Shaping the World through STPEC
Sara Lennox, director of the Social Thought and Political Economy (STPEC) Program and professor of German Studies, didn’t intend to become an interdisciplinary scholar. Like all smart school children in the era after the launch of Sputnik, she was supposed to become a scientist to help beat the Russians. Enrolling at DePauw University as a chemistry major, Lennox took German too because scientists were expected to learn it. But when she discovered that she wasn’t suited for chemistry and that foreign language majors could study abroad during junior year, Lennox became a German major.
“After getting my master’s in German at the University of Wisconsin,” Lennox recalls, “I switched into comparative literature for my doctoral study because it was the most interdisciplinary field I could find.” After finishing her course work, Lennox went to Frankfurt on a Fulbright fellowship to research her dissertation. It was the late sixties, the height of the student movement, and a time when the ‘Frankfurt School’ (Adorno, Horkheimer, Marcuse, Benjamin) was making a strong international impact on how political theorists and activists understood society and culture.
As it turned out, it was Lennox’s enthusiasm for the Frankfurt School that sparked the STPEC Program’s interest in her. STPEC had been launched in 1972 as an experiment in critical liberal arts education. When founder Robert Paul Wolff announced that he was leaving to pursue other academic options, Lennox, newly tenured in German, was approached to take over STPEC’s directorship. The opportunity to promote innovative interdisciplinary education for undergraduates appealed immensely, since she had been concerned that her main influence on students would be only through German classes. Lennox accepted enthusiastically.
That was more than twenty-five years ago, and STPEC is now a hallmark of the UMass Amherst experience. The only program of its kind in the nation, it has been heralded by the Fiske Guide to Colleges as one for “students seeking to stand out from the masses.” The program, according to Lennox, is rigorous and challenging, an exciting intellectual experience. “When I gathered statistics for STPEC’s last external review, I discovered that over half of our majors graduated cum laude, magna cum laude or summa cum laude. About 40% of our students are in Commonwealth College, UMass Amherst’s prestigious honors program. STPEC’s emphasis has always been on preparation for action in the world and students really value an approach that sees knowledge, no matter how abstract, as something that has relevance for how one lives and what one does. Consistently, our students address the ideas that shaped and are shaping the world.”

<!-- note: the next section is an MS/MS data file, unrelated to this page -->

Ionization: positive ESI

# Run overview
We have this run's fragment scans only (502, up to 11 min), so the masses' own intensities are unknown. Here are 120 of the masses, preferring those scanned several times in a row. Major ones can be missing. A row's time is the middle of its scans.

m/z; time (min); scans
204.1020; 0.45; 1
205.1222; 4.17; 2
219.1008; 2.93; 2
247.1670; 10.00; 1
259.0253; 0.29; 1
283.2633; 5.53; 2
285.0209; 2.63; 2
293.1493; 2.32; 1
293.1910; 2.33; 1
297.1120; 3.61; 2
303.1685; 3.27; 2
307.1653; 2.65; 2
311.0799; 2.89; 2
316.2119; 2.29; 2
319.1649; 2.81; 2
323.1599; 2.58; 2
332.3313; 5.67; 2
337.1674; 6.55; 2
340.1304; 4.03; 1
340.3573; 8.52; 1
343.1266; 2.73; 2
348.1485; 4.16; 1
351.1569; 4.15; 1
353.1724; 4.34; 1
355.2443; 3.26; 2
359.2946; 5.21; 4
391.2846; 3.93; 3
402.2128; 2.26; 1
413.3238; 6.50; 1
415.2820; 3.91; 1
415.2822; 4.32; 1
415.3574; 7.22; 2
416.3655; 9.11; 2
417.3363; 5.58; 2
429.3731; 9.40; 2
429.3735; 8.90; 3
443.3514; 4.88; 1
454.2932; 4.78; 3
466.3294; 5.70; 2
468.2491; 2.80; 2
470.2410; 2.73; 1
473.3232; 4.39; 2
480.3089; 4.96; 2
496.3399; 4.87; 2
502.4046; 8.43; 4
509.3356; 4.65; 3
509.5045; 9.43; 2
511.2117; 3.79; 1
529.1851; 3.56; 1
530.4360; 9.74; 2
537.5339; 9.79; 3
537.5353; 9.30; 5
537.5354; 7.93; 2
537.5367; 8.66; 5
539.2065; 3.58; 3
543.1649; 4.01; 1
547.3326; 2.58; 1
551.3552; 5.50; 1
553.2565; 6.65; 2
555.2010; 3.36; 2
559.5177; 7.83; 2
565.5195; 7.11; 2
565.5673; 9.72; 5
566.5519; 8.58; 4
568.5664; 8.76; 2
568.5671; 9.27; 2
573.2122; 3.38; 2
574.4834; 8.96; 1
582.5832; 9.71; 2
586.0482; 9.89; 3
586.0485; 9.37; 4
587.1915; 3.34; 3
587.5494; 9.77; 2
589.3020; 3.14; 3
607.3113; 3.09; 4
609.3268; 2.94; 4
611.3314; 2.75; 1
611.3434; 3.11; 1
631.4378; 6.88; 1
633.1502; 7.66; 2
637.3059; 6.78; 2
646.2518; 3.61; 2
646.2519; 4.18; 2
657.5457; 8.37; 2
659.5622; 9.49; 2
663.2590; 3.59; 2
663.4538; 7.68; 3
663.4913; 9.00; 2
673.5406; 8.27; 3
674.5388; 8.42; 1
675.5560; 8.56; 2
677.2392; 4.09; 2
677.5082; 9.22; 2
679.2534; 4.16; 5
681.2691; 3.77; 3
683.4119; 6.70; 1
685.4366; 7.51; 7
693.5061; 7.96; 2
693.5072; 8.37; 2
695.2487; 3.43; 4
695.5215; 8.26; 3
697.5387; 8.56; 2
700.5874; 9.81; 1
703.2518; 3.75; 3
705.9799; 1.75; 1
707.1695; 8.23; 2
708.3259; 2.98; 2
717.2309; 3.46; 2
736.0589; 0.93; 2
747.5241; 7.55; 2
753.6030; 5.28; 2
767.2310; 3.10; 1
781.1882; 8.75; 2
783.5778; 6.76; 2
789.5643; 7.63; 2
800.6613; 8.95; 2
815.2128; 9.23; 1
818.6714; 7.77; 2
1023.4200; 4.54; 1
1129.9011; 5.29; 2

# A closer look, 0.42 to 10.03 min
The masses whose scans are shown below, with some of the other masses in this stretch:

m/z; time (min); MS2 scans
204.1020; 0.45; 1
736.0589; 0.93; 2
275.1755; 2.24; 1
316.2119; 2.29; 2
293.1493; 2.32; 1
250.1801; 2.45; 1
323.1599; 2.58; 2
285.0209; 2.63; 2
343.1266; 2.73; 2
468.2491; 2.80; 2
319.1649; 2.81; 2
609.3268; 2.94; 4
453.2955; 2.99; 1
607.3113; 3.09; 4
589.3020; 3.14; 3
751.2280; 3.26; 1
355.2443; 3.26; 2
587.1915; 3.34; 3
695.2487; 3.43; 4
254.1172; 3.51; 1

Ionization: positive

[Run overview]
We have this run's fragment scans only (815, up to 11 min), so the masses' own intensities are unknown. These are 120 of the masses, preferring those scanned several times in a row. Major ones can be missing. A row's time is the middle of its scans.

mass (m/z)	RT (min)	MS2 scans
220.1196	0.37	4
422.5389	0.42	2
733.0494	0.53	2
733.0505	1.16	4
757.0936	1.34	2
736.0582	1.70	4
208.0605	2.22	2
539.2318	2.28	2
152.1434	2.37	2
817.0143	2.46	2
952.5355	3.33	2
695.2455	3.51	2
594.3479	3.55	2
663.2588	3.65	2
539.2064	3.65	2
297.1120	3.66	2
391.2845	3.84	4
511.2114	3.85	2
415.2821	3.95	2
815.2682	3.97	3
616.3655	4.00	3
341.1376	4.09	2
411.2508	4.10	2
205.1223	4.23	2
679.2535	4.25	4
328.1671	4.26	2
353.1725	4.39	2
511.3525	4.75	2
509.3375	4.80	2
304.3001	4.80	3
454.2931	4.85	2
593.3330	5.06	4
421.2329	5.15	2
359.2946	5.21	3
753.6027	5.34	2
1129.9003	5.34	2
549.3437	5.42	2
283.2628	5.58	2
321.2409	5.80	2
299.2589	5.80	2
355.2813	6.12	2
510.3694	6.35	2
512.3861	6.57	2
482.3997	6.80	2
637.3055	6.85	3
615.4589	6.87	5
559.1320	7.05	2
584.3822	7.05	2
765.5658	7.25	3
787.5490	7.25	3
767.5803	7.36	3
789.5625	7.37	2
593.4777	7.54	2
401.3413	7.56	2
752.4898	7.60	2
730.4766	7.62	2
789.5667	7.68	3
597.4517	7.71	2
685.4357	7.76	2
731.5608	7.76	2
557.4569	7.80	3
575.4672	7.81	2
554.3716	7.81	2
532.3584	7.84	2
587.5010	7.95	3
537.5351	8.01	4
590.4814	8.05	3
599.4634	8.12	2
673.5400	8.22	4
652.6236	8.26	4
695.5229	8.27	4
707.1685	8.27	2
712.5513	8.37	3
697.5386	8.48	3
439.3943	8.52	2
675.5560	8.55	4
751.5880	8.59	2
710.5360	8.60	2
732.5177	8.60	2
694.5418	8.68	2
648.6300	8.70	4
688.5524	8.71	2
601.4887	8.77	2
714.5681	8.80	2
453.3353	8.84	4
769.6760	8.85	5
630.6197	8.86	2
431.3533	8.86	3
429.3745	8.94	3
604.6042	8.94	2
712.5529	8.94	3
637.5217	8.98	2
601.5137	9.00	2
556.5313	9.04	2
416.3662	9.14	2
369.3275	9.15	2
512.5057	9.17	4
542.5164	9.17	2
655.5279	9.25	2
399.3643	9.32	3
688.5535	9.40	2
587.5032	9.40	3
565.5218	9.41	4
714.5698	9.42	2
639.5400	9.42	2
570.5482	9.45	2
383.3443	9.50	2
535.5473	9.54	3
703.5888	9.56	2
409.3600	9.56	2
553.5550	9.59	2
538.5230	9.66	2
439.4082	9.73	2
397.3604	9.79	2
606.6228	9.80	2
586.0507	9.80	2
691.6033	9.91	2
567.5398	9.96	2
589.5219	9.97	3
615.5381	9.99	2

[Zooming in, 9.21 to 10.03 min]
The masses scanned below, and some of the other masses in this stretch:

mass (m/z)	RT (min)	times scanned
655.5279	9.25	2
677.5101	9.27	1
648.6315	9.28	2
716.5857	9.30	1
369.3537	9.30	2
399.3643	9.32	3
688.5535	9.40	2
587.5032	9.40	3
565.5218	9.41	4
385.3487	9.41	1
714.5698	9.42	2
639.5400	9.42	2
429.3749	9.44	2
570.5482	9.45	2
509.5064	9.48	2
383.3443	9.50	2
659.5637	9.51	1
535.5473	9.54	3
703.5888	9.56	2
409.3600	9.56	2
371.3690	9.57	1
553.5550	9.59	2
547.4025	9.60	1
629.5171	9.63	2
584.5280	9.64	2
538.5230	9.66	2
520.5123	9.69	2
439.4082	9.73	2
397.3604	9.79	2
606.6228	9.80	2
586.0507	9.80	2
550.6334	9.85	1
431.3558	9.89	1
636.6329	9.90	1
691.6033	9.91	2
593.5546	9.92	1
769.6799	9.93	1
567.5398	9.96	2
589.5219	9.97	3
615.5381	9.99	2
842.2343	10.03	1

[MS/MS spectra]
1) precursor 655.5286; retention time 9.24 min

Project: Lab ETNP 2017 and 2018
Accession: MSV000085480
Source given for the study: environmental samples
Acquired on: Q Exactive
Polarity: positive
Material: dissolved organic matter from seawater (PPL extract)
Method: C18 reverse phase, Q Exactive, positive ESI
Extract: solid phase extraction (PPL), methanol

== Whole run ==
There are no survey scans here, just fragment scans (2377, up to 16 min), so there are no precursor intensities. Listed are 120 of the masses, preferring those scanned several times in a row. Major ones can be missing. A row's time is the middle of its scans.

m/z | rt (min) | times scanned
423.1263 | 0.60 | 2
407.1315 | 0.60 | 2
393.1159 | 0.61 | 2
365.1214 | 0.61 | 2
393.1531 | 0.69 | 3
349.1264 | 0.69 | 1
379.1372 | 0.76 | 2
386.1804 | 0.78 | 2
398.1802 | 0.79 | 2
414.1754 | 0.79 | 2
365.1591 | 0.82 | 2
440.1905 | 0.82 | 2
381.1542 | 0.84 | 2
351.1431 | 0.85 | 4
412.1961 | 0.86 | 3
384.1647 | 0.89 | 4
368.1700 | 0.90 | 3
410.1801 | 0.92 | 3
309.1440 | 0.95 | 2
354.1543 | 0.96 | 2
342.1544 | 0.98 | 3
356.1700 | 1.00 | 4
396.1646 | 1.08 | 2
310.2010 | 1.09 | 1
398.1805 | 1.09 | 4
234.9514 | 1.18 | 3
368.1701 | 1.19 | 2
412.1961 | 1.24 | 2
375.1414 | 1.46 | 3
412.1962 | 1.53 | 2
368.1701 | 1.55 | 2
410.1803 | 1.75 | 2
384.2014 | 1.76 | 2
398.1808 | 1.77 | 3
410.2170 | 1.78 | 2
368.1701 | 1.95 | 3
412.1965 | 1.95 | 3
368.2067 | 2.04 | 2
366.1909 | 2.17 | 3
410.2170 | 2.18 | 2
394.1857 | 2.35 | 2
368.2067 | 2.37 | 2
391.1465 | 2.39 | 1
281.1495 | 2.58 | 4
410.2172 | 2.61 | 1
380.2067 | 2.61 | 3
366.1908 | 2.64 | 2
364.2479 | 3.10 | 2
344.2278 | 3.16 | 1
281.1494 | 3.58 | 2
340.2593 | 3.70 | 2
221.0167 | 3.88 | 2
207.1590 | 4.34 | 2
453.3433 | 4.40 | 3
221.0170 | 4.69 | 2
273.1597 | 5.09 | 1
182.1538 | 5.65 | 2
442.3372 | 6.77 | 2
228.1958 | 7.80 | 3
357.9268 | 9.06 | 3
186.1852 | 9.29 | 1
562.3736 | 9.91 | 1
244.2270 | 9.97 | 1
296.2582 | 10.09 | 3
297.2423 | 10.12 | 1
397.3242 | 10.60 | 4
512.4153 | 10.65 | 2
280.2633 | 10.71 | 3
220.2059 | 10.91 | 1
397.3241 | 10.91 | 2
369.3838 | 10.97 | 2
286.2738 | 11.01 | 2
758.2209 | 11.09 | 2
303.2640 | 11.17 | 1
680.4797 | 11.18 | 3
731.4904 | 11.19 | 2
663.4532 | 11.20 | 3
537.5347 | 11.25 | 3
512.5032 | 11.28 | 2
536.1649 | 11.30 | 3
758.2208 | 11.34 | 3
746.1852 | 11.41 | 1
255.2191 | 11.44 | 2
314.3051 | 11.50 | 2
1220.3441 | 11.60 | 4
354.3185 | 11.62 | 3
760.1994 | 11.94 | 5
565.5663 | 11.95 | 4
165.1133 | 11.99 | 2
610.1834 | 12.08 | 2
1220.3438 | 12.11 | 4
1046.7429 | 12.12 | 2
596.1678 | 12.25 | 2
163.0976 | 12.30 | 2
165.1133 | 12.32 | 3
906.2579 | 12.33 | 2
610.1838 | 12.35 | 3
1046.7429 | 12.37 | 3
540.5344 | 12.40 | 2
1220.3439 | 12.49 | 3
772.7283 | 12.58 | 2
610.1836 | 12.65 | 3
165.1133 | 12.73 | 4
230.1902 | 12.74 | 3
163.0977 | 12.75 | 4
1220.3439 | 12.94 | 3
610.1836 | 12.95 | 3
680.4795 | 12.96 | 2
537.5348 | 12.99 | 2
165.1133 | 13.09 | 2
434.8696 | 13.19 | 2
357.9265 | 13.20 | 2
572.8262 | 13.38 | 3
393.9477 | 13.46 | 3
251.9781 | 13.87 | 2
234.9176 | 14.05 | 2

“I think STPEC has strongly influenced the way I’ve approached my own field,” Lennox reflects. “The dominant approach in many humanities fields these days is ‘cultural studies,’ examining all forms of culture in their historical and social contexts and making use of approaches like racial and ethnic studies, postcolonial and transnational studies and gender and queer studies.” Lennox says that cultural studies can be sloppy about attending to the standards of evidence of other fields, even though it purports to be interdisciplinary. That is not the case in Lennox’s graduate seminar, German Studies/Cultural Studies. She says, “Through STPEC I have learned a lot about social science and history methodologies, making my own scholarship and that of my graduate students much more grounded.”
Lennox says her STPEC involvement has helped her land two major grants, one on black Germans, funded by the Humboldt Foundation, and another on black Europeans, funded by the Volkswagen Foundation. Her recent scholarship has focused on German-language women’s writing, including the book Cemetery of the Murdered Daughters: Feminism, History and Ingeborg Bachmann, just published by UMass Press. Another book on Black German Studies is forthcoming. “I think STPEC also contributed to my interest in the German Studies Association,” which Lennox serves as president. “Its 1600 members are primarily engaged in German literary and cultural studies, history and political science, but they also represent other fields, like anthropology, art and architectural history, music history and philosophy—truly interdisciplinary. My interdisciplinary background helps me help them figure out how to talk to each other across disciplinary boundaries.”
STPEC’s rigorous curriculum emphasizes a commitment to critical thinking, multiculturalism and diversity, interdisciplinarity, and making connections between theory and practice. Students must complete a mandatory internship that helps them think about the connection between the academy and the world and are also strongly encouraged to study abroad. Many are double majors in other University departments and complete multiple minors and certificates. STPEC’s alumni are making a difference as attorneys, social workers, teachers, planners, legislators, leaders of social and political advisory groups, union organizers and so much more. “Since a STPEC education focuses on everything,” Lennox observes, “a STPEC degree can give our students the background to pursue any career they want!”
May 30, 2007